When Atom was first brought to our attention during Computex 2008, the idea of an ultra low power processor was extremely exciting; especially with the idea of Nettops and Netbooks really taking off. After all, Celeron processors when underclocked were anything but exciting. Even in their underclocled and undervolted state they still used up much more power than what we would really like to see. And with Netbooks really the way to go, Intel was indeed ready to respond. The result was Atom.
First generation Atom processors were based around a very simple x86 core with a 512K L2 cache designed to focus on power savings rather than raw speed. The N270 clocked at 1.6GHz was able to do a very good job for many companies in their Nettops and Netbooks. Power consumption was reduced significantly, but the problem was that more demand was being placed on the core than it could keep up with. Even simple video play back would cause problems if you attempted to do any multi-tasking on them and HD video playback? Don't even bother trying. Neither the CPU nor the IGP could handle the amount of cycles needed for decoding.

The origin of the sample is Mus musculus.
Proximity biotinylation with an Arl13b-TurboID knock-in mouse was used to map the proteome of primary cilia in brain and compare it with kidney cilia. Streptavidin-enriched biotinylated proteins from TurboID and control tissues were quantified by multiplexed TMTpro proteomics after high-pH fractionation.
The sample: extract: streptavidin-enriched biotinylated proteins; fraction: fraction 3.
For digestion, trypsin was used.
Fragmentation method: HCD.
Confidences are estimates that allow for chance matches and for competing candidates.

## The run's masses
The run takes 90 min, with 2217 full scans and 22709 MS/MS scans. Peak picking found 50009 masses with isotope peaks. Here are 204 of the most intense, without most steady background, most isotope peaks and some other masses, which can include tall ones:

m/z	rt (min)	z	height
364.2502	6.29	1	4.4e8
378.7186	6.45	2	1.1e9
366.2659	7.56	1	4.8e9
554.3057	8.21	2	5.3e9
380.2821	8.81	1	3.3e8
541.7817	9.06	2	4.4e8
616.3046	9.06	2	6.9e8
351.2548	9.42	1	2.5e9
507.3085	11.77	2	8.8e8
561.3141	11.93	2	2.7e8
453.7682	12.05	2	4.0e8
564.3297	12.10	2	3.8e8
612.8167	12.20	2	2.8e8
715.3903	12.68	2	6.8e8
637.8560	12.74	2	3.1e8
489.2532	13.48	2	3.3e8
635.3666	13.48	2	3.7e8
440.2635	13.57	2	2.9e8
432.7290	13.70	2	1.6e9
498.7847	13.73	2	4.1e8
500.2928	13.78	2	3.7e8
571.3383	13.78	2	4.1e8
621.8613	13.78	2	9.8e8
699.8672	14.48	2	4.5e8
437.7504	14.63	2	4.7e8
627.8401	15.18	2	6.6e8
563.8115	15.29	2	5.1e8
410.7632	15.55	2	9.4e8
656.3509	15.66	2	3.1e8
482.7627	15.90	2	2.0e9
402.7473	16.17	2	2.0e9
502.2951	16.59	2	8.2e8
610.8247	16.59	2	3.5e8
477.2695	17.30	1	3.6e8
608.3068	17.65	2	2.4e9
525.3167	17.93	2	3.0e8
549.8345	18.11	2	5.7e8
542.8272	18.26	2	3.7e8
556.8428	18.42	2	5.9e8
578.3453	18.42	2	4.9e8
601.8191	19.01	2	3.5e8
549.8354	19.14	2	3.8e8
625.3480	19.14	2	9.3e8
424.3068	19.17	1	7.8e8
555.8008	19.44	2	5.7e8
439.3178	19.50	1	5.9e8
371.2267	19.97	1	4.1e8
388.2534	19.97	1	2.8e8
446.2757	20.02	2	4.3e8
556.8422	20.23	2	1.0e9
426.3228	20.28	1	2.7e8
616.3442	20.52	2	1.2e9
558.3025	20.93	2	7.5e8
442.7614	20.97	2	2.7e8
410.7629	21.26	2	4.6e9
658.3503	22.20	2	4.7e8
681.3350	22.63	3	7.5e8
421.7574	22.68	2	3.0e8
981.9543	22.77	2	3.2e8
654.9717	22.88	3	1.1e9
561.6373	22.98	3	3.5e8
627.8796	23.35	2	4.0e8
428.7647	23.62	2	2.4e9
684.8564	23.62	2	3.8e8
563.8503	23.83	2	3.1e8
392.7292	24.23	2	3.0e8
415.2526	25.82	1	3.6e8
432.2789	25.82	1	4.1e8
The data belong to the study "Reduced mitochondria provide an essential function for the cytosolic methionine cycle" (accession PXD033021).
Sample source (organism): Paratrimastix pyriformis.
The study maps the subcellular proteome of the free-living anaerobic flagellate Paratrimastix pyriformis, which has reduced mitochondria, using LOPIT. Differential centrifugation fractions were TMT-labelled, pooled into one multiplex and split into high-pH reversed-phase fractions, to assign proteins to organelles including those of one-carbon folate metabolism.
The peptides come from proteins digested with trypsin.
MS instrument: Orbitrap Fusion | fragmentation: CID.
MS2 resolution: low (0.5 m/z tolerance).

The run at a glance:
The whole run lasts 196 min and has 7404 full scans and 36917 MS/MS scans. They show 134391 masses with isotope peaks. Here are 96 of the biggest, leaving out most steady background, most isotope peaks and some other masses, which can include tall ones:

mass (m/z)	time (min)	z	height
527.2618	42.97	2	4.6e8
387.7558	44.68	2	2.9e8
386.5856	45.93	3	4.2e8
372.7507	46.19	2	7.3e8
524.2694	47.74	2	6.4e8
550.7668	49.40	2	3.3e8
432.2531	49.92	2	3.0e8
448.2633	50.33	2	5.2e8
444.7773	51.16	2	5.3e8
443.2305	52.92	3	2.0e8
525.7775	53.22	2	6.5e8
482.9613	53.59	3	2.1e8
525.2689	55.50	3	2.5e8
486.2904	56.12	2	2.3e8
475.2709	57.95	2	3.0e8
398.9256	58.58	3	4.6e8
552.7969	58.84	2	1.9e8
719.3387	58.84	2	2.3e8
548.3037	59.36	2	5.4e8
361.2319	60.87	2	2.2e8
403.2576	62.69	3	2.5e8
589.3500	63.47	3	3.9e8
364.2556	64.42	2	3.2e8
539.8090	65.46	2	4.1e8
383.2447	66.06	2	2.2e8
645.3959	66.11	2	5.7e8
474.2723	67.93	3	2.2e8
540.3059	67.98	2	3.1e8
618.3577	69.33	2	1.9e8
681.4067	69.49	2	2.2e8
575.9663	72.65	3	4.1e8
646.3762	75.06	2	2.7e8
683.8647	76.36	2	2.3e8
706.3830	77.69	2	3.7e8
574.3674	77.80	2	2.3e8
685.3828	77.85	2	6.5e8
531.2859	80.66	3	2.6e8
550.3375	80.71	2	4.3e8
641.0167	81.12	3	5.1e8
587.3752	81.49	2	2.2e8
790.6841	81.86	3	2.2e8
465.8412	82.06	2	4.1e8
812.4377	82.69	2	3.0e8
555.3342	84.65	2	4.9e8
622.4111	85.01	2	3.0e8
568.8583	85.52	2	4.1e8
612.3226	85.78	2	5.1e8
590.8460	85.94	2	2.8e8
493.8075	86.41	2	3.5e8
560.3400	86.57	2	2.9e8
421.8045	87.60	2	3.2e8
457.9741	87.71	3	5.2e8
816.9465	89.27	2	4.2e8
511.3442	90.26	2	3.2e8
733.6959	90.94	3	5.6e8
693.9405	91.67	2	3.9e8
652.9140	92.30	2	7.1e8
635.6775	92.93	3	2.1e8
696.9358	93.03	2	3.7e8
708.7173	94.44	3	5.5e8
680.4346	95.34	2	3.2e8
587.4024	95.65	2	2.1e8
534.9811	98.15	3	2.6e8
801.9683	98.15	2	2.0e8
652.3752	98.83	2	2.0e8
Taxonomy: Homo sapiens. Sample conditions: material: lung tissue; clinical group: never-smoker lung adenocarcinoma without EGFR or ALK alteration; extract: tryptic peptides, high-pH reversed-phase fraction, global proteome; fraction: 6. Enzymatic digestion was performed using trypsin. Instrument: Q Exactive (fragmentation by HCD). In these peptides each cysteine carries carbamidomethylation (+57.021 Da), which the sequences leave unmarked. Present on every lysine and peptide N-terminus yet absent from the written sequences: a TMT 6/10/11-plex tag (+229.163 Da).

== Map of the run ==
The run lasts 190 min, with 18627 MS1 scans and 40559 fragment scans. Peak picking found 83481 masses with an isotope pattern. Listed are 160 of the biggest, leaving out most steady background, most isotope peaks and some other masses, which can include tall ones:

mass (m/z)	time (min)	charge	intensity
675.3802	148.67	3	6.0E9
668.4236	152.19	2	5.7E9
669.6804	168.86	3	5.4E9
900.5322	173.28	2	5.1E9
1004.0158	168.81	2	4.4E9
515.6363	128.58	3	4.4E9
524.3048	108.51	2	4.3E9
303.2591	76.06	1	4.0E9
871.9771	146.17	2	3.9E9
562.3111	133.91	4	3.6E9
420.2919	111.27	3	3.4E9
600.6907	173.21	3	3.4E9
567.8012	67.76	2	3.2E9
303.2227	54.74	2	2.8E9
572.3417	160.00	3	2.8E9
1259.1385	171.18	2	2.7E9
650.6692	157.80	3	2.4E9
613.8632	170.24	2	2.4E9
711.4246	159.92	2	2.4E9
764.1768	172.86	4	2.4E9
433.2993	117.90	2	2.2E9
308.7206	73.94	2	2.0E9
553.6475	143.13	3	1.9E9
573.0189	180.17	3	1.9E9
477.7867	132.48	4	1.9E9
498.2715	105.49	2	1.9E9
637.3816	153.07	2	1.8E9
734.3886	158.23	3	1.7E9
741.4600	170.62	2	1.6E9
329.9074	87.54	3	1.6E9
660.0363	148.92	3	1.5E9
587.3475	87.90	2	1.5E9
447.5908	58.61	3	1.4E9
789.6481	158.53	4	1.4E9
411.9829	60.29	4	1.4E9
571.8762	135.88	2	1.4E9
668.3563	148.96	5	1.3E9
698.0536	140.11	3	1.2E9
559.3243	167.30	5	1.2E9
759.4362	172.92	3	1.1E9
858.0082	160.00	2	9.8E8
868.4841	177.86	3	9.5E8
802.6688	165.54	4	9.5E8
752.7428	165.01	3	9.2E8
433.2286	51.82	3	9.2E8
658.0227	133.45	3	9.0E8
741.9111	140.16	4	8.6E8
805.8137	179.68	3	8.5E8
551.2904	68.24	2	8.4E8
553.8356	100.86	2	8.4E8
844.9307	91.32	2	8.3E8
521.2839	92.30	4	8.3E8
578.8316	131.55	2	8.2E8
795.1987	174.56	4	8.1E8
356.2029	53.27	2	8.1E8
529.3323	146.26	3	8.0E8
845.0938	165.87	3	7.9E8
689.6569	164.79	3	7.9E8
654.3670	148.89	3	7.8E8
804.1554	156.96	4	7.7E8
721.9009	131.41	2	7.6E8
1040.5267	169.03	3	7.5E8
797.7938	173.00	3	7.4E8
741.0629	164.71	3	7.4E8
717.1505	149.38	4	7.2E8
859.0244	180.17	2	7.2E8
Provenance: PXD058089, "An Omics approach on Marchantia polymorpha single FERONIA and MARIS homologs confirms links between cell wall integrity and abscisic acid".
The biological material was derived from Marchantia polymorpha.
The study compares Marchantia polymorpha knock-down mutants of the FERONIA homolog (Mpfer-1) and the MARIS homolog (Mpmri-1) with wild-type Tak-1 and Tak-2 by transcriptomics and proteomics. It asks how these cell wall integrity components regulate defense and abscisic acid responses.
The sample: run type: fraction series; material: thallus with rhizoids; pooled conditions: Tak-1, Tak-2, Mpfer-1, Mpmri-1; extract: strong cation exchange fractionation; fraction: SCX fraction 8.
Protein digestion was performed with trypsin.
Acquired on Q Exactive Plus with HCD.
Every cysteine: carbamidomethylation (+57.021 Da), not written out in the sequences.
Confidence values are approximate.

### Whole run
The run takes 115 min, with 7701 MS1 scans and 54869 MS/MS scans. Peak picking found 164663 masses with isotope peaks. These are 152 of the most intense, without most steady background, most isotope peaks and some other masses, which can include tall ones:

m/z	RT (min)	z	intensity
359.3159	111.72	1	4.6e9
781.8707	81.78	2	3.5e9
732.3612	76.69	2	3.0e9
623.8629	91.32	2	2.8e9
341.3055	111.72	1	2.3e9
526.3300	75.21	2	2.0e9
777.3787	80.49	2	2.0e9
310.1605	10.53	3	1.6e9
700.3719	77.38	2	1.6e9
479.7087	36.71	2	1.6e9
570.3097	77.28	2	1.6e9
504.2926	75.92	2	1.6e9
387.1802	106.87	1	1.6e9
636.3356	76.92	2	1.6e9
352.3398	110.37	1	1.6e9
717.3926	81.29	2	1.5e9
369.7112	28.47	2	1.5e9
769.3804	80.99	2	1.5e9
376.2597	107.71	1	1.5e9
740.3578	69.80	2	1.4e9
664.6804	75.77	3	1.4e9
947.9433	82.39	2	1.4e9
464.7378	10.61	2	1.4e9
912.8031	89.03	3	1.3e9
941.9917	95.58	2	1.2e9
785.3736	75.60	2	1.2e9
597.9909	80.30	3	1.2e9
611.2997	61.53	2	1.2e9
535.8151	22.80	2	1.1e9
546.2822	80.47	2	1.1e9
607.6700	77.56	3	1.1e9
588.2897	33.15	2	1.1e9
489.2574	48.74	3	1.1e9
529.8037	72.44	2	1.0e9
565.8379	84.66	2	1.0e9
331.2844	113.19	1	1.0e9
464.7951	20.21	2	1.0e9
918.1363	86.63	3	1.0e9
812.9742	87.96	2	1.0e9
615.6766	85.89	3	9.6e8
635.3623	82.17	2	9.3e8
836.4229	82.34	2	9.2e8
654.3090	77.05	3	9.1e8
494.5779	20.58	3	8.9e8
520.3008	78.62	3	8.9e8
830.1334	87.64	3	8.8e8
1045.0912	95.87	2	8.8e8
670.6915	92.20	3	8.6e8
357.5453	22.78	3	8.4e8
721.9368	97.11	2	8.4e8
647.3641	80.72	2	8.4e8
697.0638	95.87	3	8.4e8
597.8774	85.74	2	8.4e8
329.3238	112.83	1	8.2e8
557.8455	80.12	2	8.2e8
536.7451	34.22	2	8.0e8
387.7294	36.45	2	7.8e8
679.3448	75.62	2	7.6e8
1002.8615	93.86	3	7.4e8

Atom has now got a boost to its design. Originally it was designed with a single core using hyper threading; the same technology Pentium 4 used to turn a single physical core into two logical processors. But it still wasn't enough. It seems that there is no real substitute for a true second core. Atom 330 is Intel's answer to a dual core low power CPU based around the Atom architecture.
Today we have on display GIGABYTE's GA-GC330UD all-in-one motherboard based around and including this CPU. Unfortunately we couldn't find this product listed on Newegg, but to give you an idea of where it sits in the market, it is being sold in various retail stores here in Australia for around $120 AUD. Compare that to VIA's EPIA SN18000 at over $400 AUD and it's clear that value is on side here for the GIGABYTE offering. Let's move on and see if its features and performance can also impress.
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